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XIII.

THE PAINS OF MEMORY.

1.

WHEN Joy its fairest flowers hath shed, And even Hope's blossoms too are dead, Though Memory through the cloud of woe A momentary gleam may throw;

II.

'Tis but an ignis fatuus light,-
A fleeting vision, frail as bright,
That mocks awhile the mourner's sight
To leave his soul in tenfold night !

XIV.

THE SOUL THAT WAS SHROUDED.

I.

The soul that was shrouded in sorrow's dark night
A peace-promising beam woke to gladness and light;
And the lute, that so long lorn and tuneless had hung,
Once more with the wild notes of melody rung !

II.

Ah ! why did that beam only shine to beguile,-
Ah! why did it teach the fond mourner to smile ?
Why faithlessly grant him a seeming reprieve,
Then leave him in sadness still deeper to grieve?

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III.

The light is gone by—and the music is o'er,
And the feelings so lovely—are lovely no more;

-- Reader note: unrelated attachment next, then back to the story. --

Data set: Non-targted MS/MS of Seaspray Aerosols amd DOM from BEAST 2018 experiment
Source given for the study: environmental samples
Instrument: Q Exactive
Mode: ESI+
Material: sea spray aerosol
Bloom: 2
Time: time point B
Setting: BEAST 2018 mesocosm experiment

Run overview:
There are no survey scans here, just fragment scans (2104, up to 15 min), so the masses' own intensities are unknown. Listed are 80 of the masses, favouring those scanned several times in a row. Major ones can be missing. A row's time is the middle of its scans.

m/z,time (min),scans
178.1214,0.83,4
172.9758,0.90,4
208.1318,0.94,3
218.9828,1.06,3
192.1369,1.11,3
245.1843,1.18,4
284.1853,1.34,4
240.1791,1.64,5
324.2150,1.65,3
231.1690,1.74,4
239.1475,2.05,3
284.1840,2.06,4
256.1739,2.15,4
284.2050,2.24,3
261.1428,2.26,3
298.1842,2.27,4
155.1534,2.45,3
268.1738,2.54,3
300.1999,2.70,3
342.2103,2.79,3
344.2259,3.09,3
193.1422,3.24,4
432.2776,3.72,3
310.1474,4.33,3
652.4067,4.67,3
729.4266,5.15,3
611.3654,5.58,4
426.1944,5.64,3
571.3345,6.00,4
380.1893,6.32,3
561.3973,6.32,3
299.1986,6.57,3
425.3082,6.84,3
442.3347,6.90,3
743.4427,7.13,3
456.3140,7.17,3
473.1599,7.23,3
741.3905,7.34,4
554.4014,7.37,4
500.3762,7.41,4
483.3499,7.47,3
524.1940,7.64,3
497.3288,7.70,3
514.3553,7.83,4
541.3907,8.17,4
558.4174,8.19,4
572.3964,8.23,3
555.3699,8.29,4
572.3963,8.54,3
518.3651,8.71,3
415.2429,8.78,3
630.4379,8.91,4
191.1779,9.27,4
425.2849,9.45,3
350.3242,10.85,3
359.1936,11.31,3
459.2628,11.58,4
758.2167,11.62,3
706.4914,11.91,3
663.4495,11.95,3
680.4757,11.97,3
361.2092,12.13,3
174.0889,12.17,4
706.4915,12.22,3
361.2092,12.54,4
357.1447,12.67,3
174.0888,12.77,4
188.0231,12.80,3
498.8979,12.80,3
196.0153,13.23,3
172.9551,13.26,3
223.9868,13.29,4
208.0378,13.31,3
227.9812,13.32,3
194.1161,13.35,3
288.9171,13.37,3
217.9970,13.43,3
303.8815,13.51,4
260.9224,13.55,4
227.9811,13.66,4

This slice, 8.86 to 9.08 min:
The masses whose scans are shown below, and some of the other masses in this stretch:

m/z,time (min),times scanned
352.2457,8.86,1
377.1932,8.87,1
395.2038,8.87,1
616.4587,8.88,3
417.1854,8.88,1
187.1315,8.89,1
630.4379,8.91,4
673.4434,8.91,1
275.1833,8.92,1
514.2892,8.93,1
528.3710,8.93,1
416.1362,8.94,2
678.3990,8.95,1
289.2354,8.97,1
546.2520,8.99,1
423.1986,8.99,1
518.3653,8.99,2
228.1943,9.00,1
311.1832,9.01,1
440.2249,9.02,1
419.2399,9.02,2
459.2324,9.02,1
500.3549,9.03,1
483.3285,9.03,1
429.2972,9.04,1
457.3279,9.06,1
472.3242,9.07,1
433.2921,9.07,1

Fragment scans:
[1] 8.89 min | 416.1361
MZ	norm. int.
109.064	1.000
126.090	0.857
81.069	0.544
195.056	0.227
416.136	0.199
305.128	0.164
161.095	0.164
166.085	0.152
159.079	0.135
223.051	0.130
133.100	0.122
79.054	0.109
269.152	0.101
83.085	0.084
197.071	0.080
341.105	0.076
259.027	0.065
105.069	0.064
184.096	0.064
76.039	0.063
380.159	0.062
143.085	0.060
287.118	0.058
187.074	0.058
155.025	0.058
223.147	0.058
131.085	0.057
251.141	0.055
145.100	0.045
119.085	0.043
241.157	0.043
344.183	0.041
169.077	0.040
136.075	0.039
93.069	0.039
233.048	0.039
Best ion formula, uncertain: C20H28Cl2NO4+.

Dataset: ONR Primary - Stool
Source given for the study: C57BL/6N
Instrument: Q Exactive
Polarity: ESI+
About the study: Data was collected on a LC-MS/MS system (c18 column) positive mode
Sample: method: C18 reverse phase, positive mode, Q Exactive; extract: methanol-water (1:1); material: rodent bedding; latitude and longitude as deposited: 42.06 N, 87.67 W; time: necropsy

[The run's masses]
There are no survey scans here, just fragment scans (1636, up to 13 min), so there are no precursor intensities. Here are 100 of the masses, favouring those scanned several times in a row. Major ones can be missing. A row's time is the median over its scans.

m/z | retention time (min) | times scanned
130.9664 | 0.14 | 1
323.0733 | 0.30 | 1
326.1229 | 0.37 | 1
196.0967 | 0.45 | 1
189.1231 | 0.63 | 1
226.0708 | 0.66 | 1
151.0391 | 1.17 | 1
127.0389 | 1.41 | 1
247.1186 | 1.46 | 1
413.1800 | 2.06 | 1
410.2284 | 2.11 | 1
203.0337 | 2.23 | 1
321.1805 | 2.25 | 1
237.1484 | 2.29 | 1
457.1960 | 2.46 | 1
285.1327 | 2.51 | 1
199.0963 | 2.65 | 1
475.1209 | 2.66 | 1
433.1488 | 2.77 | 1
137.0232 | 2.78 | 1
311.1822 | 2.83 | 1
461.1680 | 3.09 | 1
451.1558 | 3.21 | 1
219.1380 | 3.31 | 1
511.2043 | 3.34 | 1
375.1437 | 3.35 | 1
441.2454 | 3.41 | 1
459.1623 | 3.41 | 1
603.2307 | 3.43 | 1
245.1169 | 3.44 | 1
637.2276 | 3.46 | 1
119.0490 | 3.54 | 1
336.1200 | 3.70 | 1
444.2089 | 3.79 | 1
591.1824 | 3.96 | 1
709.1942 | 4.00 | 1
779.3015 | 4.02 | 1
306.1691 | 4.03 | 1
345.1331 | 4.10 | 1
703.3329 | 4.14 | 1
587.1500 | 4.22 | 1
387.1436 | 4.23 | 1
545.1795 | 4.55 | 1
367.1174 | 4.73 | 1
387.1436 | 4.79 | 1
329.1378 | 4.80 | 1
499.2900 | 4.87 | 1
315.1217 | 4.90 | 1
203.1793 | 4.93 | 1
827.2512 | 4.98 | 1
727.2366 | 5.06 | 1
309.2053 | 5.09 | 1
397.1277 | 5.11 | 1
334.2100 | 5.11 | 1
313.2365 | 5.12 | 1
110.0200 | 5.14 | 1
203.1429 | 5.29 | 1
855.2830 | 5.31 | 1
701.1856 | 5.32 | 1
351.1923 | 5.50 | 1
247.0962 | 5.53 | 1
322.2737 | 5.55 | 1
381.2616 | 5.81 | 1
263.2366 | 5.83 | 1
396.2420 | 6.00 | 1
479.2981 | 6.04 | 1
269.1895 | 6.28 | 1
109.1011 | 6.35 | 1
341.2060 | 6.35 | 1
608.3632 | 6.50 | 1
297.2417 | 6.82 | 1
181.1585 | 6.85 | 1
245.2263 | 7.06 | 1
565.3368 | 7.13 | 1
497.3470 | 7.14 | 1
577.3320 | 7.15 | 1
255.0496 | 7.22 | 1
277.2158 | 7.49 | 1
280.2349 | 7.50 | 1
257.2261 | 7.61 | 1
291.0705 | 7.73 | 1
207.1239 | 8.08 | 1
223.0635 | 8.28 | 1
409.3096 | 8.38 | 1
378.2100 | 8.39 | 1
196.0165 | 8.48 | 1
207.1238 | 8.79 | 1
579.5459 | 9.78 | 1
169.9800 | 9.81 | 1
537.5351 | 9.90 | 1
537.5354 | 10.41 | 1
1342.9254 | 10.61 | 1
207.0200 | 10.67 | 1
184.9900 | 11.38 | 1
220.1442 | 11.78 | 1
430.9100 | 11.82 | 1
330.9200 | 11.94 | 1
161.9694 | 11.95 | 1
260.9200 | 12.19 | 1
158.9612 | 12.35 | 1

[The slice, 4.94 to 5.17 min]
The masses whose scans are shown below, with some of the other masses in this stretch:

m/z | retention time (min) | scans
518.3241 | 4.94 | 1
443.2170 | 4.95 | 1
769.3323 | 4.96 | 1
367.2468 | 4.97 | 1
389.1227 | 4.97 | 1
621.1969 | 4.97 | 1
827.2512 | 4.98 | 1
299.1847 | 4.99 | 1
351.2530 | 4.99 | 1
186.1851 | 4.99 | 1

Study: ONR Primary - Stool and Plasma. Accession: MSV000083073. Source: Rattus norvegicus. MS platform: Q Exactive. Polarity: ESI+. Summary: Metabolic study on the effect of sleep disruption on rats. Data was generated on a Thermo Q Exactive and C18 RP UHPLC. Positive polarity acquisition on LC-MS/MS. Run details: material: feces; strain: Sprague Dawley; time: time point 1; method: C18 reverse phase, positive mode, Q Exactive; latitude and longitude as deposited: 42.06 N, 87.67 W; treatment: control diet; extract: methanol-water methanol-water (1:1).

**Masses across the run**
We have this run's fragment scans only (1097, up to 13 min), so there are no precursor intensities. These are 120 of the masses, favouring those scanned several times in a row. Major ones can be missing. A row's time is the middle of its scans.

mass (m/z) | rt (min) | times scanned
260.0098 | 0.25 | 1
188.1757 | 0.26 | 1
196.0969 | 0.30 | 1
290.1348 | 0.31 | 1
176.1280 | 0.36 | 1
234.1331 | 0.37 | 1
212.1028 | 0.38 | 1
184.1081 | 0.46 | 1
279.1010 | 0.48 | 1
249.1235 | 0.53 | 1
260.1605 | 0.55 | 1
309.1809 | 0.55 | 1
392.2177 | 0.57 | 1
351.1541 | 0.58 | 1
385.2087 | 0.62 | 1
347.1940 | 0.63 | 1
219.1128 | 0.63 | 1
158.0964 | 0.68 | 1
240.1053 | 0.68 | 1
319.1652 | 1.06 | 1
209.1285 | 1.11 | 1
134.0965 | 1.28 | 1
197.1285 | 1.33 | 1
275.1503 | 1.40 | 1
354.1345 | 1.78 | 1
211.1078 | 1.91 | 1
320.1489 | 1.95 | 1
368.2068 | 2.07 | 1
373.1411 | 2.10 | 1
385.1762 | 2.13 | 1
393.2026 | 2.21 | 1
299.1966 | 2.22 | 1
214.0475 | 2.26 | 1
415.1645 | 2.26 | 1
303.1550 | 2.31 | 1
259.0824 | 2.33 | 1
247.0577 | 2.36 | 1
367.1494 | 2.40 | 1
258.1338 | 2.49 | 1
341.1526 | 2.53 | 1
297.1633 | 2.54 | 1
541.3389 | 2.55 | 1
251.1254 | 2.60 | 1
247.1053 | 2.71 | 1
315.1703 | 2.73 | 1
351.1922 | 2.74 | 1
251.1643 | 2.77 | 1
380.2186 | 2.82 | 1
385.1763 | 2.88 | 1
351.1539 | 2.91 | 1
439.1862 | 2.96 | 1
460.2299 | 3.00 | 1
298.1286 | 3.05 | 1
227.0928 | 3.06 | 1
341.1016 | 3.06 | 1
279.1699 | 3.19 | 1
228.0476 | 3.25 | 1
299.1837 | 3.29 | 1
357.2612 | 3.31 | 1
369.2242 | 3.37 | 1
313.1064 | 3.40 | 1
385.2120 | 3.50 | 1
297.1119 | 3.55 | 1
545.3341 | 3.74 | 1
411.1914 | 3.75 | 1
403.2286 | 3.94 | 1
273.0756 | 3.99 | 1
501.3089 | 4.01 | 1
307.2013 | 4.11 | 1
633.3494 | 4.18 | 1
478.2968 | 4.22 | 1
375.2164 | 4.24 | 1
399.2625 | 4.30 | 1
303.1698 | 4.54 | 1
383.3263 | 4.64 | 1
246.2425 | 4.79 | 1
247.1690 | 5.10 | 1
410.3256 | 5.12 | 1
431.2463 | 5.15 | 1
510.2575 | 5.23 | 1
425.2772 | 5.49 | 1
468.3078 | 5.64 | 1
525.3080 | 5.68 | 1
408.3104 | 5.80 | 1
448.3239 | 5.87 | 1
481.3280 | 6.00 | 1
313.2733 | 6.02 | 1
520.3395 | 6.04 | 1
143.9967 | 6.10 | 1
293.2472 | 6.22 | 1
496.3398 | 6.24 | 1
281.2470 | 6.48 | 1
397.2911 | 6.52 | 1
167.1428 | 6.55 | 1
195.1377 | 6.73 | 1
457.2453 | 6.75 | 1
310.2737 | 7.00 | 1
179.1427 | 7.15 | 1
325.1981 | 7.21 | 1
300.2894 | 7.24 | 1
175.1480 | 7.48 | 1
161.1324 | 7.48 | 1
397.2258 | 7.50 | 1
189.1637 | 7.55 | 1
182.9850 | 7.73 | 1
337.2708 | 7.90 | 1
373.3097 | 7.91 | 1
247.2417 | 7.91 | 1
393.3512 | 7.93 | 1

That soul, once again, its dark vigils is keeping,
And the Lute ʼneath the cold chain of Silence is sleeping!

XV.

WHAT NEED OF YEARS-LONG YEARS TO PROVE?

I.

What need of years, long years to prove
The sense of Friendship or of Love?
What need of years to firmly bind
The social compact of the mind ?

II.

In youthful hearts of kindred mould,
Not slowly feeling's flowers unfold;
But oft-though 'neath a sky a gloom--
They burst to instantaneous bloom !

XVI.

CONSOLATION.

It is but lifeless perishable stuff
That moulders in the grave.

SOUTHEY

I.

LOOK

up,
look
up,
and

weep not so, thy darling is not dead, His sinless soul is cleaving now yon sky's empurpled

bed; His spirit drinks new life and light 'mid bowers of

endless bloom; It is but perishable stuff that moulders in the tomb.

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